Q: There are several problems my startup is tackling for our customers. I am not sure which one matters most to them. What’s wrong with having a generalized problem statement?

A: The problem with having a generalized problem statement is that it takes the attention away from the real problem you had set out to solve when you founded your startup. It’s great if you solve multiple problems with your product. But your success will lie in how well you solve a problem instead of how many of them you solve.

The idea behind a problem statement that is to the point is not to ignore the other related problems. It is simply to have razor-sharp focus on the main problem for which customers are seeking relief because that is what will help you find the product-market fit.

Q. Our product caters to many kinds of customers with many kinds of problems. How can I have a problem statement focusing on just one problem?

A: First things first. You don’t write a problem statement for a product. You write it for a problem.

Your product may be bought and used by many kinds of customers; that happens all the time. But you sell your product only to your ideal customer – your target customer.

Your target customers are a specific group of people – who share common characteristics like age, location, language, income, lifestyle, interests, and behaviours – and are most likely to want and buy your product. Why? Because your product solves a problem or a need they have. This specific problem that your ideal customer has is the problem that should go into your problem statement.

Q: I get the point about having a problem statement. Why can’t I include the solution in it? It is what motivates me to keep going forward.

A: The problem statement is not the place to talk about the solution. The value proposition is. Your solution/product will keep evolving as your startup moves towards achieving product-market fit. Your solution (product) is not constant; what is, is the inspiration (customer problem) behind it. Which is why the problem statement keeps the solution out.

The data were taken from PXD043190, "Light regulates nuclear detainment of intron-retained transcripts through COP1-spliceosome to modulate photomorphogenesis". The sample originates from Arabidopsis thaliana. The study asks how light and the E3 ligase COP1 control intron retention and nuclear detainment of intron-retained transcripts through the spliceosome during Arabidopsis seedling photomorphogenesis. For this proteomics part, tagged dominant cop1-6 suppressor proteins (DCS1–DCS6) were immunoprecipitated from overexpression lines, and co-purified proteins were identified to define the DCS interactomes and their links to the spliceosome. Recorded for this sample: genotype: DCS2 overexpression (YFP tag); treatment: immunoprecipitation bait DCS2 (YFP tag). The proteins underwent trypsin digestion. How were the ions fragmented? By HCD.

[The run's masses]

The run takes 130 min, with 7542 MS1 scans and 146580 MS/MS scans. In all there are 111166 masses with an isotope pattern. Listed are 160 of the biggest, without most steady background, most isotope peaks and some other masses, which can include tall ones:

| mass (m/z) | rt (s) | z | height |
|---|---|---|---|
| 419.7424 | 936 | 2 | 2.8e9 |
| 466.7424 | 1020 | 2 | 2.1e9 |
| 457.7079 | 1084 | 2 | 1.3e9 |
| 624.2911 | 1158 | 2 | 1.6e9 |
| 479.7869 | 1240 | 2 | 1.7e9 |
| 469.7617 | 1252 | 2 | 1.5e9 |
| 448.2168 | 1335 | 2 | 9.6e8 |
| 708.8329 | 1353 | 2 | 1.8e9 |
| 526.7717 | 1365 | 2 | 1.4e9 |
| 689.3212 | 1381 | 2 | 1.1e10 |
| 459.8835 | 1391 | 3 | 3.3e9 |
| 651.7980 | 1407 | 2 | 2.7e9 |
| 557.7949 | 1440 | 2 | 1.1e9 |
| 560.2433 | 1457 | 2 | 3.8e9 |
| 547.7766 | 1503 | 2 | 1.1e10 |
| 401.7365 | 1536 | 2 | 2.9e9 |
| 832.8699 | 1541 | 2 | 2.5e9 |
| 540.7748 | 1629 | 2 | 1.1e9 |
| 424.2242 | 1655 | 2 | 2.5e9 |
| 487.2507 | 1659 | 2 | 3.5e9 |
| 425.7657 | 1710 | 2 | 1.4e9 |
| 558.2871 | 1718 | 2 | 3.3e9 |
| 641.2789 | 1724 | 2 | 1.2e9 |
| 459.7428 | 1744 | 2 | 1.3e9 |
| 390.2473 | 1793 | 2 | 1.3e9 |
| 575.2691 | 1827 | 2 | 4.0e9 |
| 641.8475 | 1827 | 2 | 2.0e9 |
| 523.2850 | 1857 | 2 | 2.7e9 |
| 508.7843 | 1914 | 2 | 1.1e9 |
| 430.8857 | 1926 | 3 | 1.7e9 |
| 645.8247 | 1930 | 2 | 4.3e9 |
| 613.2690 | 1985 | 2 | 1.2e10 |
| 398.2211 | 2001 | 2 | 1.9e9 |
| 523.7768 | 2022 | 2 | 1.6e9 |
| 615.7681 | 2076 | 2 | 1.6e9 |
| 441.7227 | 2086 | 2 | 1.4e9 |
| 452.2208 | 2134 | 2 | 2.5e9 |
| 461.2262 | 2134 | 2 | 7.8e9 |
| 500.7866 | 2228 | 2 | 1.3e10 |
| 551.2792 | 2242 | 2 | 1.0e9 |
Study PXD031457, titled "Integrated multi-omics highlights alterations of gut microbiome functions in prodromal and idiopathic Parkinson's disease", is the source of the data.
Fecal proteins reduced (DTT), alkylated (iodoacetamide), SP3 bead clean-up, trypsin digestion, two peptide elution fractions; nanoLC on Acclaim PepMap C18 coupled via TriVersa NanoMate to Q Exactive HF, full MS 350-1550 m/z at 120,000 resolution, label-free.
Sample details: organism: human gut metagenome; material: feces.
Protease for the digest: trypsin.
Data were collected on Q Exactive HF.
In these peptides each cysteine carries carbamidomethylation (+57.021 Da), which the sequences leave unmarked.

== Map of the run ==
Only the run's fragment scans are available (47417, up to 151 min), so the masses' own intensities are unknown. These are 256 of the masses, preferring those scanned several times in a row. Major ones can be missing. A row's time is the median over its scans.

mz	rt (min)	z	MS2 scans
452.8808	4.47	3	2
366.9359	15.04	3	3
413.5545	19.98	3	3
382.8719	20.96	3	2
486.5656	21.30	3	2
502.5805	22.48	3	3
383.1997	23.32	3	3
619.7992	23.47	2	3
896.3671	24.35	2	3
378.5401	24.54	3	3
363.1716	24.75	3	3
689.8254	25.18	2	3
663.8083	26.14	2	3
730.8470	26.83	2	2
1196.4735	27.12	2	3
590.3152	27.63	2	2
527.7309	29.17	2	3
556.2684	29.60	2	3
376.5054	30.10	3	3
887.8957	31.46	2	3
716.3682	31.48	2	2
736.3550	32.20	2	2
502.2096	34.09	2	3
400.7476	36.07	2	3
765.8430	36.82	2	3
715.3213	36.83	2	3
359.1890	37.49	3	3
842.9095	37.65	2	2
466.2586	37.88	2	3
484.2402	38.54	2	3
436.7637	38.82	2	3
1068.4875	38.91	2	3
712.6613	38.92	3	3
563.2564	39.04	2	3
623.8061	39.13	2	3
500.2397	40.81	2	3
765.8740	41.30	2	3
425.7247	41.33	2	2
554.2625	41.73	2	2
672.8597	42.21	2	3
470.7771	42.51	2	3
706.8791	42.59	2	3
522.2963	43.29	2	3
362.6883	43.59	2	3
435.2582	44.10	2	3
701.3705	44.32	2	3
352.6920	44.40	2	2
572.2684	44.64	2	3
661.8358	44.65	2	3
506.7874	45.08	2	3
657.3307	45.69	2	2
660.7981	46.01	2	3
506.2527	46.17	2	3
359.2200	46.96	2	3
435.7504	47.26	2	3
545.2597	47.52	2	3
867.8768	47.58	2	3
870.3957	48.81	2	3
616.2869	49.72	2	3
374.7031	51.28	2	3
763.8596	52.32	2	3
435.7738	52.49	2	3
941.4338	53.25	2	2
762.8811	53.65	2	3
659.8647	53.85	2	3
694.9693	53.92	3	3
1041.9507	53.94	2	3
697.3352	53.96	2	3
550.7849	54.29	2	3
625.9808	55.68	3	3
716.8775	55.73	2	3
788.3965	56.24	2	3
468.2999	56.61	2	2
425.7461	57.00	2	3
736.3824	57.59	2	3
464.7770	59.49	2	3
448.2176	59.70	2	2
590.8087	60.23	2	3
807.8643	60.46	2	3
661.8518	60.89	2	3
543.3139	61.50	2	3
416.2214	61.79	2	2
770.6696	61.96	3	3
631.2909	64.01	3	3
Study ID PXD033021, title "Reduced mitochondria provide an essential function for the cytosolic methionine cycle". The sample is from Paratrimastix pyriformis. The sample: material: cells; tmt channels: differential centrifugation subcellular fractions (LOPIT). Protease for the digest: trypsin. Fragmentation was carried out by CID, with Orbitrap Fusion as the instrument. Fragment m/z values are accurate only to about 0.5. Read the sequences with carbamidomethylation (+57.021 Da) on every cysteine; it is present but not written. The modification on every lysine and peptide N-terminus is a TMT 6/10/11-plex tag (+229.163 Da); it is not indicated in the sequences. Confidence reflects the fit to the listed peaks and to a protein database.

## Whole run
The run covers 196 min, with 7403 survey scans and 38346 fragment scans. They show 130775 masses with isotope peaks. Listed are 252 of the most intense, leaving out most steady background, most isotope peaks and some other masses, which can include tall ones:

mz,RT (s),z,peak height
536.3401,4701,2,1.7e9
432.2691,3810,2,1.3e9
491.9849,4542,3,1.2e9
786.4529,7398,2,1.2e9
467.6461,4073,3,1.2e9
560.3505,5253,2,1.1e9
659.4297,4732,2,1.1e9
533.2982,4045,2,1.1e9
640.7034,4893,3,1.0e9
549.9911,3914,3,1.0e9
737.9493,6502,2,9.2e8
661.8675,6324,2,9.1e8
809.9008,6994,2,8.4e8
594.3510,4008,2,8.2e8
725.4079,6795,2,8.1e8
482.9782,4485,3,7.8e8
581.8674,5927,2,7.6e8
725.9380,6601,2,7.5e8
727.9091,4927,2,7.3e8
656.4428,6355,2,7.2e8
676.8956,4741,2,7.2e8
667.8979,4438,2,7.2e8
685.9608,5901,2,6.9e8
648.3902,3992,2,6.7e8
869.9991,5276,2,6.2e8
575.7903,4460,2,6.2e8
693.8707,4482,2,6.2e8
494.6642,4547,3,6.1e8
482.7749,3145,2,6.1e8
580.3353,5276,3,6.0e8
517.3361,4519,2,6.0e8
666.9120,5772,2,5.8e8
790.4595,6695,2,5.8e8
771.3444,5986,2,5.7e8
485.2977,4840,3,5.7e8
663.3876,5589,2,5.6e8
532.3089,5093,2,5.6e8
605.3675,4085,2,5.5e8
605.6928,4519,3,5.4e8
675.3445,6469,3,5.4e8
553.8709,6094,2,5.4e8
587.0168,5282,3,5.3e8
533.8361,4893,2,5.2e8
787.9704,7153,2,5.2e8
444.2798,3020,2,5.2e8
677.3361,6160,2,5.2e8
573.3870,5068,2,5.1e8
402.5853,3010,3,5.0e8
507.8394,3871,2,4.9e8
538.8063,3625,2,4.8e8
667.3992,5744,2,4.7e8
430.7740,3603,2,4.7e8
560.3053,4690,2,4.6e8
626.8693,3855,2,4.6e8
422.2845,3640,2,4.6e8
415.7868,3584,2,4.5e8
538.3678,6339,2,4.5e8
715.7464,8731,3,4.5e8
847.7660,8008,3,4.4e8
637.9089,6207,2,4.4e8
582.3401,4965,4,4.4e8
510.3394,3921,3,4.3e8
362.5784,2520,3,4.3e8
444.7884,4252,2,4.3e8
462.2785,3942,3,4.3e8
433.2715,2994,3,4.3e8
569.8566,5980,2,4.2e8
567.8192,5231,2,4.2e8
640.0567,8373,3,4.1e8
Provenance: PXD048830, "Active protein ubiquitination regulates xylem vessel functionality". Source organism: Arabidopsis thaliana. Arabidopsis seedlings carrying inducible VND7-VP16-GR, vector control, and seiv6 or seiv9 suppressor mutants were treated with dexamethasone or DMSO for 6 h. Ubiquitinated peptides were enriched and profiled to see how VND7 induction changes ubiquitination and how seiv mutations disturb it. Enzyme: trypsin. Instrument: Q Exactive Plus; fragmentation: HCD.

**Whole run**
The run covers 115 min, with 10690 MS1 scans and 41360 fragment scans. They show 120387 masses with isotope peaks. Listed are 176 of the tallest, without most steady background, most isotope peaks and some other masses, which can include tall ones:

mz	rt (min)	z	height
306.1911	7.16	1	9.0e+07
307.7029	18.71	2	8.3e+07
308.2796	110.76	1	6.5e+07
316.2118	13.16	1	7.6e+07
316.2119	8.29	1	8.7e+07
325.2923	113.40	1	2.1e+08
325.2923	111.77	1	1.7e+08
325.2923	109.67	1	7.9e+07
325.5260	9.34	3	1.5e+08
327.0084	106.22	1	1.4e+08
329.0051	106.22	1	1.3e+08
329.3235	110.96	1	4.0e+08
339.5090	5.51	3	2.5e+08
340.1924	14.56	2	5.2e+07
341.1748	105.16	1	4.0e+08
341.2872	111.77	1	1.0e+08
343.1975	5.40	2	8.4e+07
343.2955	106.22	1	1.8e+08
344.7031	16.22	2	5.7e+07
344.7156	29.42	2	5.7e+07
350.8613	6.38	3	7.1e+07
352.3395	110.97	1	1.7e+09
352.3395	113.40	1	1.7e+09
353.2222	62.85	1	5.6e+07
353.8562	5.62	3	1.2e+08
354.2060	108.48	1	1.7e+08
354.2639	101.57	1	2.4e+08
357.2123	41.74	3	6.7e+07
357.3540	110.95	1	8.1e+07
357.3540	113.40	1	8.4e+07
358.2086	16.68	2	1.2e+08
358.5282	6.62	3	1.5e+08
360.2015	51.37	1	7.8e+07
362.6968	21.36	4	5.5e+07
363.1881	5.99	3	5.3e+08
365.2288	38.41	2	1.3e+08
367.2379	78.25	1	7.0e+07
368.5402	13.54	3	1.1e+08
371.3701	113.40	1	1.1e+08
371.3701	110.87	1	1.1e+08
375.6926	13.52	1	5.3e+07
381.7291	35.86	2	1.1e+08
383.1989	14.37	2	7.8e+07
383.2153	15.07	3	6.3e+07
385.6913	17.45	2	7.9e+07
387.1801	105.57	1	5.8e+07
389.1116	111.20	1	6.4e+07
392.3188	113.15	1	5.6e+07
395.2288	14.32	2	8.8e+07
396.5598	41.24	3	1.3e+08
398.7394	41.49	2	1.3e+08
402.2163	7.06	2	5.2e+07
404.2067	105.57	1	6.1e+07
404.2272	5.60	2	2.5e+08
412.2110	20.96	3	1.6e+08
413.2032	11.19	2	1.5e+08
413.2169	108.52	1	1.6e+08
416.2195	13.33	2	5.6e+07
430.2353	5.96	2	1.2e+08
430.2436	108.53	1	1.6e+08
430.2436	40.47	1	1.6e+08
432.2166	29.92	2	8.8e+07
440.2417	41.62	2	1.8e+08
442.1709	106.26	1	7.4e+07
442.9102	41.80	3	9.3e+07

By keeping all the focus centred on that one main problem or need that your target customer badly wants a solution for, the problem statement acts as a compass that guides you through your journey to product-market fit and beyond.

Q: When is the right time to write a problem statement for my startup?

A: The problem you are solving is the foundation of your startup and so is the problem statement. Working your way backwards from the solution to the problem will make your problem statement look muddled because it will be tough for you to detach yourself from the solution. Besides, you will likely have discovered a couple more problems by then, which you will feel tempted to give room to in your problem statement.

The right time to have your startup problem statement in place is at the end of the Customer Discovery phase, one of the purposes of which is to test whether you have found a problem that customers want a solution for.

It is far from ideal to write the problem statement for your startup as an afterthought. But if you haven’t created one yet, it’s better to invest your time in writing it down now rather than go on without having one at all.